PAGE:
The generation of GSYNC/FreeSync is important. The AW3423DW GSYNC ultimate chip is not able to deliver 10-bit color at 175 Hz. You need to reduce to 144 Hz to get 10-bit; however, most people do not notice a difference on this monitor between 10-bit @ 144 Hz versus 8-bit @ 175 Hz;
    Smaller footprint could be helpful. The AW3423DW is not as heavy as IPS panels, but still takes up a lot of desk space.
    Screen coating on the AW3423DW absorbs light, and in bright conditions, blacks can appear grey. If Samsung uses polarized coating, like on its C9, the G8QNB could be superior in bright conditions.
    G8QNB's built-in speakers are a nice touch.
    Alienware offers an industry leading 3-year burn-in protection/advanced replacement warranty on the AW3423DW. OLED TVs of yesterday experienced horrible burn-in problems. Samsung typically offers 1-year warranty.
    The Alienware AW3423DW starts at $1,299 plus tax and shipping. I would imagine Samsung's offering would be at or less than the Alienware.
    Reply
  • court655
    I for one am sorely disappointed. Why go backward but instill next-gen tech? Not even 4k or 5k, a mere 34inch while they make gaming ultra wides at 49". I guess affordability? But let's face it, it's gonna be pricey all the same. Not sure what the plan was behind this.
    Reply
  • -Fran-
    Why do I want "smart" features when it's meant to be attached to a friggen' PC.

    SAMSUNG, COME ON. STOP!

    I like my peripherals as dumb as possible to cut the price and fat. Specially when you try to add as many tracking stupidity as you already do.

    Regards.
    Reply
  • UnCertainty08
    court655 said:
    I for one am sorely disappointed. Why go backward but instill next-gen tech? Not even 4k or 5k, a mere 34inch while they make gaming ultra wides at 49". I guess affordability? But let's face it, it's gonna be pricey all the same. Not sure what the plan was behind this.


    I am also sorely disappointed.

    Why did they choose 1440?

    I have C49RG90, the model prior to the G9, 49" ultra wide 5120x1440.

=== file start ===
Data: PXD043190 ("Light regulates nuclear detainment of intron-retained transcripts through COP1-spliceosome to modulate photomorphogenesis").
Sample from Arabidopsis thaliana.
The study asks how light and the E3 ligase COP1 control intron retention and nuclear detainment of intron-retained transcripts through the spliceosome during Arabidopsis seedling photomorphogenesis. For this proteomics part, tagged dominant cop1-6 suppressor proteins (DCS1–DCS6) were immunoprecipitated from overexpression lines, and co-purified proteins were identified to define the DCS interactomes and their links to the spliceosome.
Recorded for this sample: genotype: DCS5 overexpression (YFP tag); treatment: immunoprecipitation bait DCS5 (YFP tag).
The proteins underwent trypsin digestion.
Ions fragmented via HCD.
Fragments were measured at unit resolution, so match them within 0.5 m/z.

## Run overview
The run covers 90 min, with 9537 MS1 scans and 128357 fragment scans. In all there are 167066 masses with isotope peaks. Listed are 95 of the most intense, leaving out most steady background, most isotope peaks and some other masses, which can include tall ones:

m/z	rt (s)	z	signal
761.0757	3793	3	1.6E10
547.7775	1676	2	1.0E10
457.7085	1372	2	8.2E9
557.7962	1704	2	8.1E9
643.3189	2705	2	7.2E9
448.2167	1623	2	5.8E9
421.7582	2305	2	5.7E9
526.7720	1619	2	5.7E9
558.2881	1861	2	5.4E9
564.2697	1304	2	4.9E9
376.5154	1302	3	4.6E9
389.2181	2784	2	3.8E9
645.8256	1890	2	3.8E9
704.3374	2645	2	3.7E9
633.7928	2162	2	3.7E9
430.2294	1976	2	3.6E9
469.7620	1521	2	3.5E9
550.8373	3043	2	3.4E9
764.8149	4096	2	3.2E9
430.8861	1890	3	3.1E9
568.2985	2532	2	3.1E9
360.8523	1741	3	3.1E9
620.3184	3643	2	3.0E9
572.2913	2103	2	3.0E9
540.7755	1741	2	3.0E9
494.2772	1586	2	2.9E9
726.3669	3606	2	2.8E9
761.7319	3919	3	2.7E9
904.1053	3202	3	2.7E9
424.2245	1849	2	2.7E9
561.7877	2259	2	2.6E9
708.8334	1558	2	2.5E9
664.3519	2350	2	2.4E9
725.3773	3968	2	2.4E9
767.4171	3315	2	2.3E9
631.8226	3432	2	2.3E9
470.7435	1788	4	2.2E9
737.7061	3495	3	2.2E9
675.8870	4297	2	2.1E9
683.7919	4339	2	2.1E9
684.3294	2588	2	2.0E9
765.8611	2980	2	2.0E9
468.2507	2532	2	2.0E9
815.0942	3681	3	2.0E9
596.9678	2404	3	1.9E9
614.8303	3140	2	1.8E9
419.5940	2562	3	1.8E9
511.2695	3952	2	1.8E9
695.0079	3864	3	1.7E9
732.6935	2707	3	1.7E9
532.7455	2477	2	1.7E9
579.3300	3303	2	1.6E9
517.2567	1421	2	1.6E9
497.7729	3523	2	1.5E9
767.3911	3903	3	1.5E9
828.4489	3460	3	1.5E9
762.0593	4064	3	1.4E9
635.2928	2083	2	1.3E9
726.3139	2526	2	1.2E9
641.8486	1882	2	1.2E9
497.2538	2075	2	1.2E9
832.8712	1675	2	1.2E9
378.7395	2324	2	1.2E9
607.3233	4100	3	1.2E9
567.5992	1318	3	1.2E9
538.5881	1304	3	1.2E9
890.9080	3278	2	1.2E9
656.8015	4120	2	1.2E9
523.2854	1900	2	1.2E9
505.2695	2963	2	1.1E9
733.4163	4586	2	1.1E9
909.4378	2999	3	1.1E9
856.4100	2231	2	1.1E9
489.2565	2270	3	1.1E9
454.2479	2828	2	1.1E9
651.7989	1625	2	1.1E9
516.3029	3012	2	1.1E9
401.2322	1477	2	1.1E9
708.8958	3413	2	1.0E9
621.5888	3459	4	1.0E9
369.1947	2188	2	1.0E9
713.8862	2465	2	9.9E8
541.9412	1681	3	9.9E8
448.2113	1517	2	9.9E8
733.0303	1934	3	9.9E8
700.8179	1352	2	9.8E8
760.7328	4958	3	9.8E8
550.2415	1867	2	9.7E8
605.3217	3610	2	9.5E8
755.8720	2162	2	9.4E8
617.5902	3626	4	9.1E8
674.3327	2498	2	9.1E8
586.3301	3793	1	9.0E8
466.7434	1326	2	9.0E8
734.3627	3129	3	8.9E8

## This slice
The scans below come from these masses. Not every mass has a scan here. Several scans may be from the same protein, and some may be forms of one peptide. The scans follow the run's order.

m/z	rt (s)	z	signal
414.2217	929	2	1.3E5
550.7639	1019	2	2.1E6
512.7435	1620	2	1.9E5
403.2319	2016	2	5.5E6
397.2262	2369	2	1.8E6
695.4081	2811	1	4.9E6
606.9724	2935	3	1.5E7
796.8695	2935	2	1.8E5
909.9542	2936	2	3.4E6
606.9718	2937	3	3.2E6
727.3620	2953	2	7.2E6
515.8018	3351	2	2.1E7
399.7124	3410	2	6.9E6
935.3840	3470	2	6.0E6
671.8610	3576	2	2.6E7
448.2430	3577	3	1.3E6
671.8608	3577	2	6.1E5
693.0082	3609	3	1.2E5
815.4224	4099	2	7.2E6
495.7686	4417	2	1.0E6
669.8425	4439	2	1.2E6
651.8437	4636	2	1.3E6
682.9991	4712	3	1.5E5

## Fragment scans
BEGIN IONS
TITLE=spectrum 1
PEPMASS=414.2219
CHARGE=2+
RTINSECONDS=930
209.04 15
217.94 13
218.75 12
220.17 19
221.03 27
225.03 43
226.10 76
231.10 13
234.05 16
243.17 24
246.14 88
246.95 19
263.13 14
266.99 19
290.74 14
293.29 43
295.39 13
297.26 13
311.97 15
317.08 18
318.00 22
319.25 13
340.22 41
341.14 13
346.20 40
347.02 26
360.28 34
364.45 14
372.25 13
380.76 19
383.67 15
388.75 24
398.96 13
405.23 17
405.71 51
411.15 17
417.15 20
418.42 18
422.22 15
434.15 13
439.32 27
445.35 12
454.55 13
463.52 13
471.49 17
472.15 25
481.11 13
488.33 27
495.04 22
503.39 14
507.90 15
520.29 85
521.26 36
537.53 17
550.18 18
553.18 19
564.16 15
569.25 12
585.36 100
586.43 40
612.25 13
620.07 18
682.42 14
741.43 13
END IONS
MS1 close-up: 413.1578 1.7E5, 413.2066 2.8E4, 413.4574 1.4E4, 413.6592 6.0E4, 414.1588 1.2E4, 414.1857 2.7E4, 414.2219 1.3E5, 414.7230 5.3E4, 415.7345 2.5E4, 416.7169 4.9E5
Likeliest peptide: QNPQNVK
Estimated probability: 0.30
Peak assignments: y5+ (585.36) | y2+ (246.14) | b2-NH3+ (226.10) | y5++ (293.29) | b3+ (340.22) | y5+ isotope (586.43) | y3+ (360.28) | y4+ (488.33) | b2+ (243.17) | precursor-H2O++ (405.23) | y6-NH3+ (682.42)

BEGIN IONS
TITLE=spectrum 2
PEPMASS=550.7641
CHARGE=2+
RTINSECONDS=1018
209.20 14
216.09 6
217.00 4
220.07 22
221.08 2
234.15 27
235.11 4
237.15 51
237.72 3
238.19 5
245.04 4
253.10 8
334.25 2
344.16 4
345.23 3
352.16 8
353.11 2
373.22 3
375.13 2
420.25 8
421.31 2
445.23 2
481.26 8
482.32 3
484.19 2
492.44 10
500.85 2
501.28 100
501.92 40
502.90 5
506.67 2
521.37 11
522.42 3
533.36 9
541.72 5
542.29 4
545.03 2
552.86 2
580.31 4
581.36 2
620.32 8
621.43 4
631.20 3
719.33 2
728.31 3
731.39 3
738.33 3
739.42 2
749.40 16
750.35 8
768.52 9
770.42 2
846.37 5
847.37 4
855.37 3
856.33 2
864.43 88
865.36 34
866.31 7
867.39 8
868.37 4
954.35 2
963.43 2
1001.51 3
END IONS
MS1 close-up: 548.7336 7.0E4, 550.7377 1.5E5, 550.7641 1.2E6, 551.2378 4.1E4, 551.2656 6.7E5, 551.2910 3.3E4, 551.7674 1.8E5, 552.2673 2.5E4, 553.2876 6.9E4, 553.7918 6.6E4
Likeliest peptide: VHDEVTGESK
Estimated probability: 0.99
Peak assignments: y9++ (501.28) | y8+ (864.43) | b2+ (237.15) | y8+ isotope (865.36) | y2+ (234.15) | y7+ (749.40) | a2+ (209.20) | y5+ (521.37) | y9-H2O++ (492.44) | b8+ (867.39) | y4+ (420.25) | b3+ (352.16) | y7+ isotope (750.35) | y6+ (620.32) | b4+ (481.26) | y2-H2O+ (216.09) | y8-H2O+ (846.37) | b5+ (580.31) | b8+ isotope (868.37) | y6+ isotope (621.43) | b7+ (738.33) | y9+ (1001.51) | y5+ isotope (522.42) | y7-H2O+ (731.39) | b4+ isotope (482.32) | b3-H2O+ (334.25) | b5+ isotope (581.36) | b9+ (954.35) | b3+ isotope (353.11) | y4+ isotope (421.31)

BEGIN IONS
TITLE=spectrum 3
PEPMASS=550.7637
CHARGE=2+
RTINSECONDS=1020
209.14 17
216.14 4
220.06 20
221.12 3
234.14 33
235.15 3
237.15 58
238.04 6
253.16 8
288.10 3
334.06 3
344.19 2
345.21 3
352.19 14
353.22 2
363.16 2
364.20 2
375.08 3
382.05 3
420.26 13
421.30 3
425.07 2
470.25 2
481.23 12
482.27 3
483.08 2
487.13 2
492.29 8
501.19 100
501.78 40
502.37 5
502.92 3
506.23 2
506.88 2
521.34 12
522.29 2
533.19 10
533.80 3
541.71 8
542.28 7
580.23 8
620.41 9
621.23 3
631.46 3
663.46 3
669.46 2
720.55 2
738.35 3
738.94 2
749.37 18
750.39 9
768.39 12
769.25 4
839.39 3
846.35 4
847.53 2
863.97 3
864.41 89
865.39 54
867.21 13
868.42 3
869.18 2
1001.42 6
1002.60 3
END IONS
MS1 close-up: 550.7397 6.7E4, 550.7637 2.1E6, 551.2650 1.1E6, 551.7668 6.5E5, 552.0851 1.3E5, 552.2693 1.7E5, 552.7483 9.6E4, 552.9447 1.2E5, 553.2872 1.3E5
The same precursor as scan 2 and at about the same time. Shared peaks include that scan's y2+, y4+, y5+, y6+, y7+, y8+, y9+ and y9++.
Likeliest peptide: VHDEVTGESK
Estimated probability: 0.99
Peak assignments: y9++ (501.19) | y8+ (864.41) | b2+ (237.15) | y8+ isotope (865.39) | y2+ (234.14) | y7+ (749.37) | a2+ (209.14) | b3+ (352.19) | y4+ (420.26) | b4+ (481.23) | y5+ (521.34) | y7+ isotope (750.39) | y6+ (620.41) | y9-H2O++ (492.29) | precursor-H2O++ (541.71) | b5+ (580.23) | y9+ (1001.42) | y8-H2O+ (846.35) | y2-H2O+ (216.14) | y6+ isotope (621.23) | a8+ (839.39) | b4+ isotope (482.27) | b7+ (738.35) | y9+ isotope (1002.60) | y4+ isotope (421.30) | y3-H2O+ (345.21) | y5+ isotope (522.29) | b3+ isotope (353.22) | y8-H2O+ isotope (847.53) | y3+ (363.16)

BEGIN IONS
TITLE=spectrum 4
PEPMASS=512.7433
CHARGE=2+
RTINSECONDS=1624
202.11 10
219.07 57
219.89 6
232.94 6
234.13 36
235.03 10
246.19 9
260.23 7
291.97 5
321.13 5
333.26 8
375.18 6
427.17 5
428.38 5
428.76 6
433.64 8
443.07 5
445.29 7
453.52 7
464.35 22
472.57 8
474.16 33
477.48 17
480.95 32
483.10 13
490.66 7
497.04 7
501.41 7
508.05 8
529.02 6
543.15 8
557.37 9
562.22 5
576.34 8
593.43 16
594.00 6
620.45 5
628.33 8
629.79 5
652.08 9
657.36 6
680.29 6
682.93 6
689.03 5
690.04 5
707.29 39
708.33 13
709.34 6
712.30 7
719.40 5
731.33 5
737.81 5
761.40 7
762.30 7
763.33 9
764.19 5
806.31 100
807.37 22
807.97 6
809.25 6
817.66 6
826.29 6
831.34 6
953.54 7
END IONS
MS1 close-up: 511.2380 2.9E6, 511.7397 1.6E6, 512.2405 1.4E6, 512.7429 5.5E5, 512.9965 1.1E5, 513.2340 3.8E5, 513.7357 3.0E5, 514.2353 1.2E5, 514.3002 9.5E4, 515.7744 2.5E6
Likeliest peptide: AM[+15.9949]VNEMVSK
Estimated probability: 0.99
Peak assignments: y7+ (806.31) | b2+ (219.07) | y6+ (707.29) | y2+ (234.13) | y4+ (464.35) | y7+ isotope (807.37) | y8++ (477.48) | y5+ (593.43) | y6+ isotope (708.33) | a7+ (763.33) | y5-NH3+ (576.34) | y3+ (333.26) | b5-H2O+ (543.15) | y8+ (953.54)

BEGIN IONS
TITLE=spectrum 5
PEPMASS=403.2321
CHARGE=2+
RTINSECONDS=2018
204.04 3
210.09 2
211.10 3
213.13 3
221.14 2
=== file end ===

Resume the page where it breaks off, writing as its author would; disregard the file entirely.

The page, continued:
I also have QN90A 55" 4K.


    I was really looking forward to this monitor until I saw the resolution.

    Samsung could have released a great product.
    Reply
  • thestryker
    Metteec said:
    An obvious comparison with the new Samsung G8QNB is the Alienware AW3423DW, the first commercially available QD-OLED monitor, that uses the same Samsung panel. A few things that could make a significant difference:

    The generation of GSYNC/FreeSync is important. The AW3423DW GSYNC ultimate chip is not able to deliver 10-bit color at 175 Hz. You need to reduce to 144 Hz to get 10-bit; however, most people do not notice a difference on this monitor between 10-bit @ 144 Hz versus 8-bit @ 175 Hz;
    Smaller footprint could be helpful. The AW3423DW is not as heavy as IPS panels, but still takes up a lot of desk space.
    Screen coating on the AW3423DW absorbs light, and in bright conditions, blacks can appear grey. If Samsung uses polarized coating, like on its C9, the G8QNB could be superior in bright conditions.
    G8QNB's built-in speakers are a nice touch.
    Alienware offers an industry leading 3-year burn-in protection/advanced replacement warranty on the AW3423DW. OLED TVs of yesterday experienced horrible burn-in problems. Samsung typically offers 1-year warranty.
    The Alienware AW3423DW starts at $1,299 plus tax and shipping. I would imagine Samsung's offering would be at or less than the Alienware.